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3 Comments on Scientists Take One Giant Step Closer to Free Energy

  1. An interesting note is the research done by Bussard and his work with inertial electrostatic confinement using a polywell design. It appears to be making progress as well.

  2. The headline is incorrect: fusion energy, if it is made to work, will be anything but “free.” The capital cost of a fusion unit is always likely to be high, and operating cost (except for fuel, which is cheap, if not “free”) not negligible. Somewhere along the line, these real “costs” will need to be paid for. “TANOSTASE” – there ain’t no such thing as free energy.

    Fusion offers potentially clean and abundant energy. Not free, and not unlimited.

  3. The WX-7 Stellarator is very impressive. I hope it works. There are many people working now on fusion devices of various kinds. In 2006, I built a working IEC (Intertial Electrostatic Confinement) fusion device, which produced a very small neutron signature – just barely enough to detect. The technology is not difficult, and fusion-driven neutron generators have been the subject of patents since 1939. But as others have pointed out, the process is certainly not free. A lot of energy must be put *into* the process, before any net energy is generated. IEC devices are not uncommon, and have been developed by many private researchers, but the economics of the energy production is basically 1200 to 1500 watts of energy into the system, with 1200 to 1500 watts of heat and other energy output – with maybe (if you are careful & lucky), a couple of extra nano-watts from the deuterium-to-deuterium fusion activity. Scientifically interesting, but not of any economic use, unfortunately. You may even be able to generate a larger neutron flux by using a low-output radio-element (like the 241-Am (Americium) found inside a typical smoke detector).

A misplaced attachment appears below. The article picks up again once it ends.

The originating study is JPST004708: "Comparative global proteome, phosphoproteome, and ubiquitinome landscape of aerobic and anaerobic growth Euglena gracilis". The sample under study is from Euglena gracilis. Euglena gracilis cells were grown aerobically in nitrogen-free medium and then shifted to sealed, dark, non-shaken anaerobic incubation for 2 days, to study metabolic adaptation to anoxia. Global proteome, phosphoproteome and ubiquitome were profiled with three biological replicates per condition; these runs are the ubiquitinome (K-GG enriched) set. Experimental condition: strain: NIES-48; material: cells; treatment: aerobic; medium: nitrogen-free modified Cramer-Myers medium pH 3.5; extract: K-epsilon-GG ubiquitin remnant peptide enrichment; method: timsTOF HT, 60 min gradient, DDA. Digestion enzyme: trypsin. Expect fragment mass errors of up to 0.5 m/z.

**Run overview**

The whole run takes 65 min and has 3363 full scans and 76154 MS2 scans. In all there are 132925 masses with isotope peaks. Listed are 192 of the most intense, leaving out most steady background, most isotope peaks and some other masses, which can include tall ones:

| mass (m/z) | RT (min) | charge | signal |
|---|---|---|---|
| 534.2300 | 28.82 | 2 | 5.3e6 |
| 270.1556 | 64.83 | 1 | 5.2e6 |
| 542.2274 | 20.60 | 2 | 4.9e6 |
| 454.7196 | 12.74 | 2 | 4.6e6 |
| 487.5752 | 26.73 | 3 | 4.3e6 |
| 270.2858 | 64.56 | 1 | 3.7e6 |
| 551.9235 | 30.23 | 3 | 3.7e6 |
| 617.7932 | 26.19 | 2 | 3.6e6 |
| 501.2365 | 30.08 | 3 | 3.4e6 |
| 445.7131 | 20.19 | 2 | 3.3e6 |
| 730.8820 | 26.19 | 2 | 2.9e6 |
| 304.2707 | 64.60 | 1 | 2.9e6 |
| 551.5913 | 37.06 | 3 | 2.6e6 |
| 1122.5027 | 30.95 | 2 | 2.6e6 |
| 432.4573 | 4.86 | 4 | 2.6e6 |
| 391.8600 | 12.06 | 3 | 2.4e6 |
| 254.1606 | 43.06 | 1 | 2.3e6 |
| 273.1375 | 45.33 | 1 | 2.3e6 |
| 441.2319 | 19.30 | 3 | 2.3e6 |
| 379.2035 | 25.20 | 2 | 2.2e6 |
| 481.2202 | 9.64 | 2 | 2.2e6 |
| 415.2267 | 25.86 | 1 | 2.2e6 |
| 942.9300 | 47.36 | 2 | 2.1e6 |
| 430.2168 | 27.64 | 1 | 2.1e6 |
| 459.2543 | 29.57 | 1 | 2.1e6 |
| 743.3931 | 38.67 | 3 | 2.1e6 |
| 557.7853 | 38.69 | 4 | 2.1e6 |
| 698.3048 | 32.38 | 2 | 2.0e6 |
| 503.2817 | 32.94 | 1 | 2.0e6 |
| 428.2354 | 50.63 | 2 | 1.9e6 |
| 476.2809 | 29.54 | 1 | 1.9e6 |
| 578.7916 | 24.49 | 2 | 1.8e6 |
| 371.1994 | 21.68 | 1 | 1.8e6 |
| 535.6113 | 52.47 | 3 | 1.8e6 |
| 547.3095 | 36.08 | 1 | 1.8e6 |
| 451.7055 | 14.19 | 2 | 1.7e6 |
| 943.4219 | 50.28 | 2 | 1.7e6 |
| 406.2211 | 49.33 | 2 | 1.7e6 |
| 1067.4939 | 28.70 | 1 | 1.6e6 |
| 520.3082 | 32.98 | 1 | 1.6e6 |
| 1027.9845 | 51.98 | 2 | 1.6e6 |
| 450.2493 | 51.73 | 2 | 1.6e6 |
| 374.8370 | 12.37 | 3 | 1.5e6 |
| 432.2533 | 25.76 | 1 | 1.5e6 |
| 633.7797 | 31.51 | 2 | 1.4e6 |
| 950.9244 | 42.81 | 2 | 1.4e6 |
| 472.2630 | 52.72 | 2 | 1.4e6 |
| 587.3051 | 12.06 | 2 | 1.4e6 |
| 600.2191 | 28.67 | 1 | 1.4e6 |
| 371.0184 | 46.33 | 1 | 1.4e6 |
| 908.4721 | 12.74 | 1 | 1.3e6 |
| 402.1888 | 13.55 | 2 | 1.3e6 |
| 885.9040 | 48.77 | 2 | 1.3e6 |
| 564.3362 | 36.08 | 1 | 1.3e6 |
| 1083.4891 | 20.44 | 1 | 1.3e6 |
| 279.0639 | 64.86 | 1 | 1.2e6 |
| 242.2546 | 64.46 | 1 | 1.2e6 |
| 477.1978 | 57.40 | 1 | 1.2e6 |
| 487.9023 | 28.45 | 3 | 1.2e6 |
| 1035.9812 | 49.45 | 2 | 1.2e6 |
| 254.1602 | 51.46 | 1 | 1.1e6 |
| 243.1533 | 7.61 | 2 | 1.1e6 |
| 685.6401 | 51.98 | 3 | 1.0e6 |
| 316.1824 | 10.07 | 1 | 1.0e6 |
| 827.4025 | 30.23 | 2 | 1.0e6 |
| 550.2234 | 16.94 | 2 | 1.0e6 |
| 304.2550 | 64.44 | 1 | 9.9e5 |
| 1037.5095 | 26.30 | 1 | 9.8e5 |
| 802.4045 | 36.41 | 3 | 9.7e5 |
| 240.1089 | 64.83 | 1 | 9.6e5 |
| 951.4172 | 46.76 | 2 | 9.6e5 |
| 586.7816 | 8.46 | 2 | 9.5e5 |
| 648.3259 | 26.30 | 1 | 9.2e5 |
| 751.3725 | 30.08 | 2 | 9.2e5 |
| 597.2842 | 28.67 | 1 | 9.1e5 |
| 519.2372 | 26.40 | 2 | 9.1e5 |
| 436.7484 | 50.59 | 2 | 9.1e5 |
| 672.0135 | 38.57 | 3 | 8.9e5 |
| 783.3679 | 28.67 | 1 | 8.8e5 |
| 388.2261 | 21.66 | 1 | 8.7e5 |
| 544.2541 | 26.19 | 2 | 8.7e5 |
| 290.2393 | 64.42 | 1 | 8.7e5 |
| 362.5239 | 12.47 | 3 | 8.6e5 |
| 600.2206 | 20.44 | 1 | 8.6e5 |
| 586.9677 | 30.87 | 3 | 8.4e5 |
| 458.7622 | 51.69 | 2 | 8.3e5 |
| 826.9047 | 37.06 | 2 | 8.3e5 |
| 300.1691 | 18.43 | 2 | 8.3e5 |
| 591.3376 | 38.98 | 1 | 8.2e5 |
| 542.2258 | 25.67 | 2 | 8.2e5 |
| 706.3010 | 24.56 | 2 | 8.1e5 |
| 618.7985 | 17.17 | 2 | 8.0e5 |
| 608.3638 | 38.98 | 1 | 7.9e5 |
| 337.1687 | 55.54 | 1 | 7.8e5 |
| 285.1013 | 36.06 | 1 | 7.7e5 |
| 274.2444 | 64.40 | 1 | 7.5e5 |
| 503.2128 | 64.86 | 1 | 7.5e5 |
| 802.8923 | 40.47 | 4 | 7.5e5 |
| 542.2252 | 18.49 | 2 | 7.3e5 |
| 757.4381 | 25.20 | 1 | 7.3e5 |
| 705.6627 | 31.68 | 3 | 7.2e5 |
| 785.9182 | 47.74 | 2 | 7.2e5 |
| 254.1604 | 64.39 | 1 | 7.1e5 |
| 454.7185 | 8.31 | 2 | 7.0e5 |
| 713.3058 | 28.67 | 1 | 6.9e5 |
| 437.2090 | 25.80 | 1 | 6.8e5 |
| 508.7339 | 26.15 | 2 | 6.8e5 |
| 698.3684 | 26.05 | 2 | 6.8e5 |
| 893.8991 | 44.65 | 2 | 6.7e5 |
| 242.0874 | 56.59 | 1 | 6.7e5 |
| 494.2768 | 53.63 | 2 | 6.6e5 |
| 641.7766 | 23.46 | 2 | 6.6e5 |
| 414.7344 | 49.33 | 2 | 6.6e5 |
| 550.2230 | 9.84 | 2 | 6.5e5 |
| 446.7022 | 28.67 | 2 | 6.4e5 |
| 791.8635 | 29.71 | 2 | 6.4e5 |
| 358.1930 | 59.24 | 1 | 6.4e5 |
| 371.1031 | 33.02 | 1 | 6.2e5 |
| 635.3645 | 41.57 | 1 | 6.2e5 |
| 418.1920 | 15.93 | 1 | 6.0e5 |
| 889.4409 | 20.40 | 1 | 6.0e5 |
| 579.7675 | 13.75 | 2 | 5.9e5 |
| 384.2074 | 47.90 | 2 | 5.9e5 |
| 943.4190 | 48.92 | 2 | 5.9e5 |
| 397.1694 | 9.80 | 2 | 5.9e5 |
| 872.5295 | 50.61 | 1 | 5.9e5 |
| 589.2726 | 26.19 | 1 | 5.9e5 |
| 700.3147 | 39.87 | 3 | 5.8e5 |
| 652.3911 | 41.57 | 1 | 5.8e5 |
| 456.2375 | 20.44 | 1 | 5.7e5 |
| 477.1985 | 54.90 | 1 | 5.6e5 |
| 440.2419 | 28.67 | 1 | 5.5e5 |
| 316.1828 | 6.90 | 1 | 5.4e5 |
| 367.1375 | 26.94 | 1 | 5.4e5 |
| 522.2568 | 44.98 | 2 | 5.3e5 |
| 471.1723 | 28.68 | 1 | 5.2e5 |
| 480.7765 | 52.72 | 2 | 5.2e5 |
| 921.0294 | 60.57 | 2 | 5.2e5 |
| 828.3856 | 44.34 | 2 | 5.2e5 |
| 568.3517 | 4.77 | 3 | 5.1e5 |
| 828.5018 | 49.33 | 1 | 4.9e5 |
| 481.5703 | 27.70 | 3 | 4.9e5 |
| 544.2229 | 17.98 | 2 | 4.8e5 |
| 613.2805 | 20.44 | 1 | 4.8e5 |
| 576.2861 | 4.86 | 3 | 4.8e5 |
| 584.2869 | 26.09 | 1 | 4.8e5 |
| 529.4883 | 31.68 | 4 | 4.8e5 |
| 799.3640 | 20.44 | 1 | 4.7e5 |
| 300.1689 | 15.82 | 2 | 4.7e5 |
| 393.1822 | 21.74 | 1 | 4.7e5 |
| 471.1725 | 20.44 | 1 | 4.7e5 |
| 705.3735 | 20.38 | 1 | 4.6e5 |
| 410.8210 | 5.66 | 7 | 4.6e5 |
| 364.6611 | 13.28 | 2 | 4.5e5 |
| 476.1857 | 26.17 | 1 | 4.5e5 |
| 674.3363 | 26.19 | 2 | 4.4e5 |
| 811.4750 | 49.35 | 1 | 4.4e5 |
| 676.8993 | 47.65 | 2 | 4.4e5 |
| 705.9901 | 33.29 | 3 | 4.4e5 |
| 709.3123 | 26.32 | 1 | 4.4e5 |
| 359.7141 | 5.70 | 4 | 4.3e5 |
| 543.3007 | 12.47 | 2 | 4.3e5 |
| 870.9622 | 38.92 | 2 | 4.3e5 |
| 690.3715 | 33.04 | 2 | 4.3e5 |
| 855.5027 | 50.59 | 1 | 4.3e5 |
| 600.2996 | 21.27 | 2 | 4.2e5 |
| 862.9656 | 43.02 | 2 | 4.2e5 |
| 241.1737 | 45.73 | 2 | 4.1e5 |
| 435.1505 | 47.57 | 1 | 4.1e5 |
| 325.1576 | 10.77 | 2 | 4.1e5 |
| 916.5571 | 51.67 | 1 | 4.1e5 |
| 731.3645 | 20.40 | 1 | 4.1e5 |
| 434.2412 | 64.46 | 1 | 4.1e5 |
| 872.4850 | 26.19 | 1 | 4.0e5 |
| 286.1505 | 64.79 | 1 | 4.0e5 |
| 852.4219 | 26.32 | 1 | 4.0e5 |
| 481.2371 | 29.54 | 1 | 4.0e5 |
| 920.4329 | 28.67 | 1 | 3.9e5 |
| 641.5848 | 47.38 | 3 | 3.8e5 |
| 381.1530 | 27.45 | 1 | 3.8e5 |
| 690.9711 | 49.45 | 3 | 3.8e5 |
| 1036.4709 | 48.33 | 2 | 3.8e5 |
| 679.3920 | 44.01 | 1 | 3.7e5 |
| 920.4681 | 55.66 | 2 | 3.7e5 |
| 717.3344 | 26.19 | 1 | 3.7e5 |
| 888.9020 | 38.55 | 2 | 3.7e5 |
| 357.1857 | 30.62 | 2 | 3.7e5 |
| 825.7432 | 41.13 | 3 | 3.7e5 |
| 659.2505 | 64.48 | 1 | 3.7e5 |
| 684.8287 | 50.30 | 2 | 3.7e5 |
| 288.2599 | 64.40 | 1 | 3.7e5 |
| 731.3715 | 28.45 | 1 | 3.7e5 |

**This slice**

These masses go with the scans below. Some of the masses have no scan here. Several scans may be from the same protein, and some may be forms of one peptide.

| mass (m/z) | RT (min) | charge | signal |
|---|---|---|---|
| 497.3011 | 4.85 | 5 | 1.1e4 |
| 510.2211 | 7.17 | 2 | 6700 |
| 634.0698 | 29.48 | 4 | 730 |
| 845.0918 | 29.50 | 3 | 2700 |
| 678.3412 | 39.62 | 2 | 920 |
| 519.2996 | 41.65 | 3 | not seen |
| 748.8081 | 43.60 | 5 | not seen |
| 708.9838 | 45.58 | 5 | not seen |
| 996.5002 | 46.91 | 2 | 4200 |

What is interesting, is that D2-D2 fusion is possible, and you can build the device needed to make this happen, from parts sourced on internet. (I certainly did!) But the economics of the IEC technology are not promising. Very interesting, but not likely to provide any sort of useful net energy output. You can do much better with a wood-stove. Let the trees capture the fusion-energy from the sun, cut the trees down, cut and split up the wood, and burn it in a wood-stove with a good EPA energy efficiency rating. (I use a small Drolet stove to heat a decent-sized house. It works well.)

    Capturing the abundant fusion energy generated by the sun is an actionable methodology, and also has reasonable economics. Not great, but at least net positive. You don’t have to convert it to electricity (but you can, if you want to.) In Japan, I saw roof-top solar-heaters used to heat the household water supply. These passive solar heaters were simple and very effective.

    But I hope the WX-7 Stellarator can show a net energy output. That would be a very big, and very good result. For anyone interested, I’ve put a link to my company website, which has a note from 2006, with pictures, that I posted back then, describing the results of my IEC fusion experiments.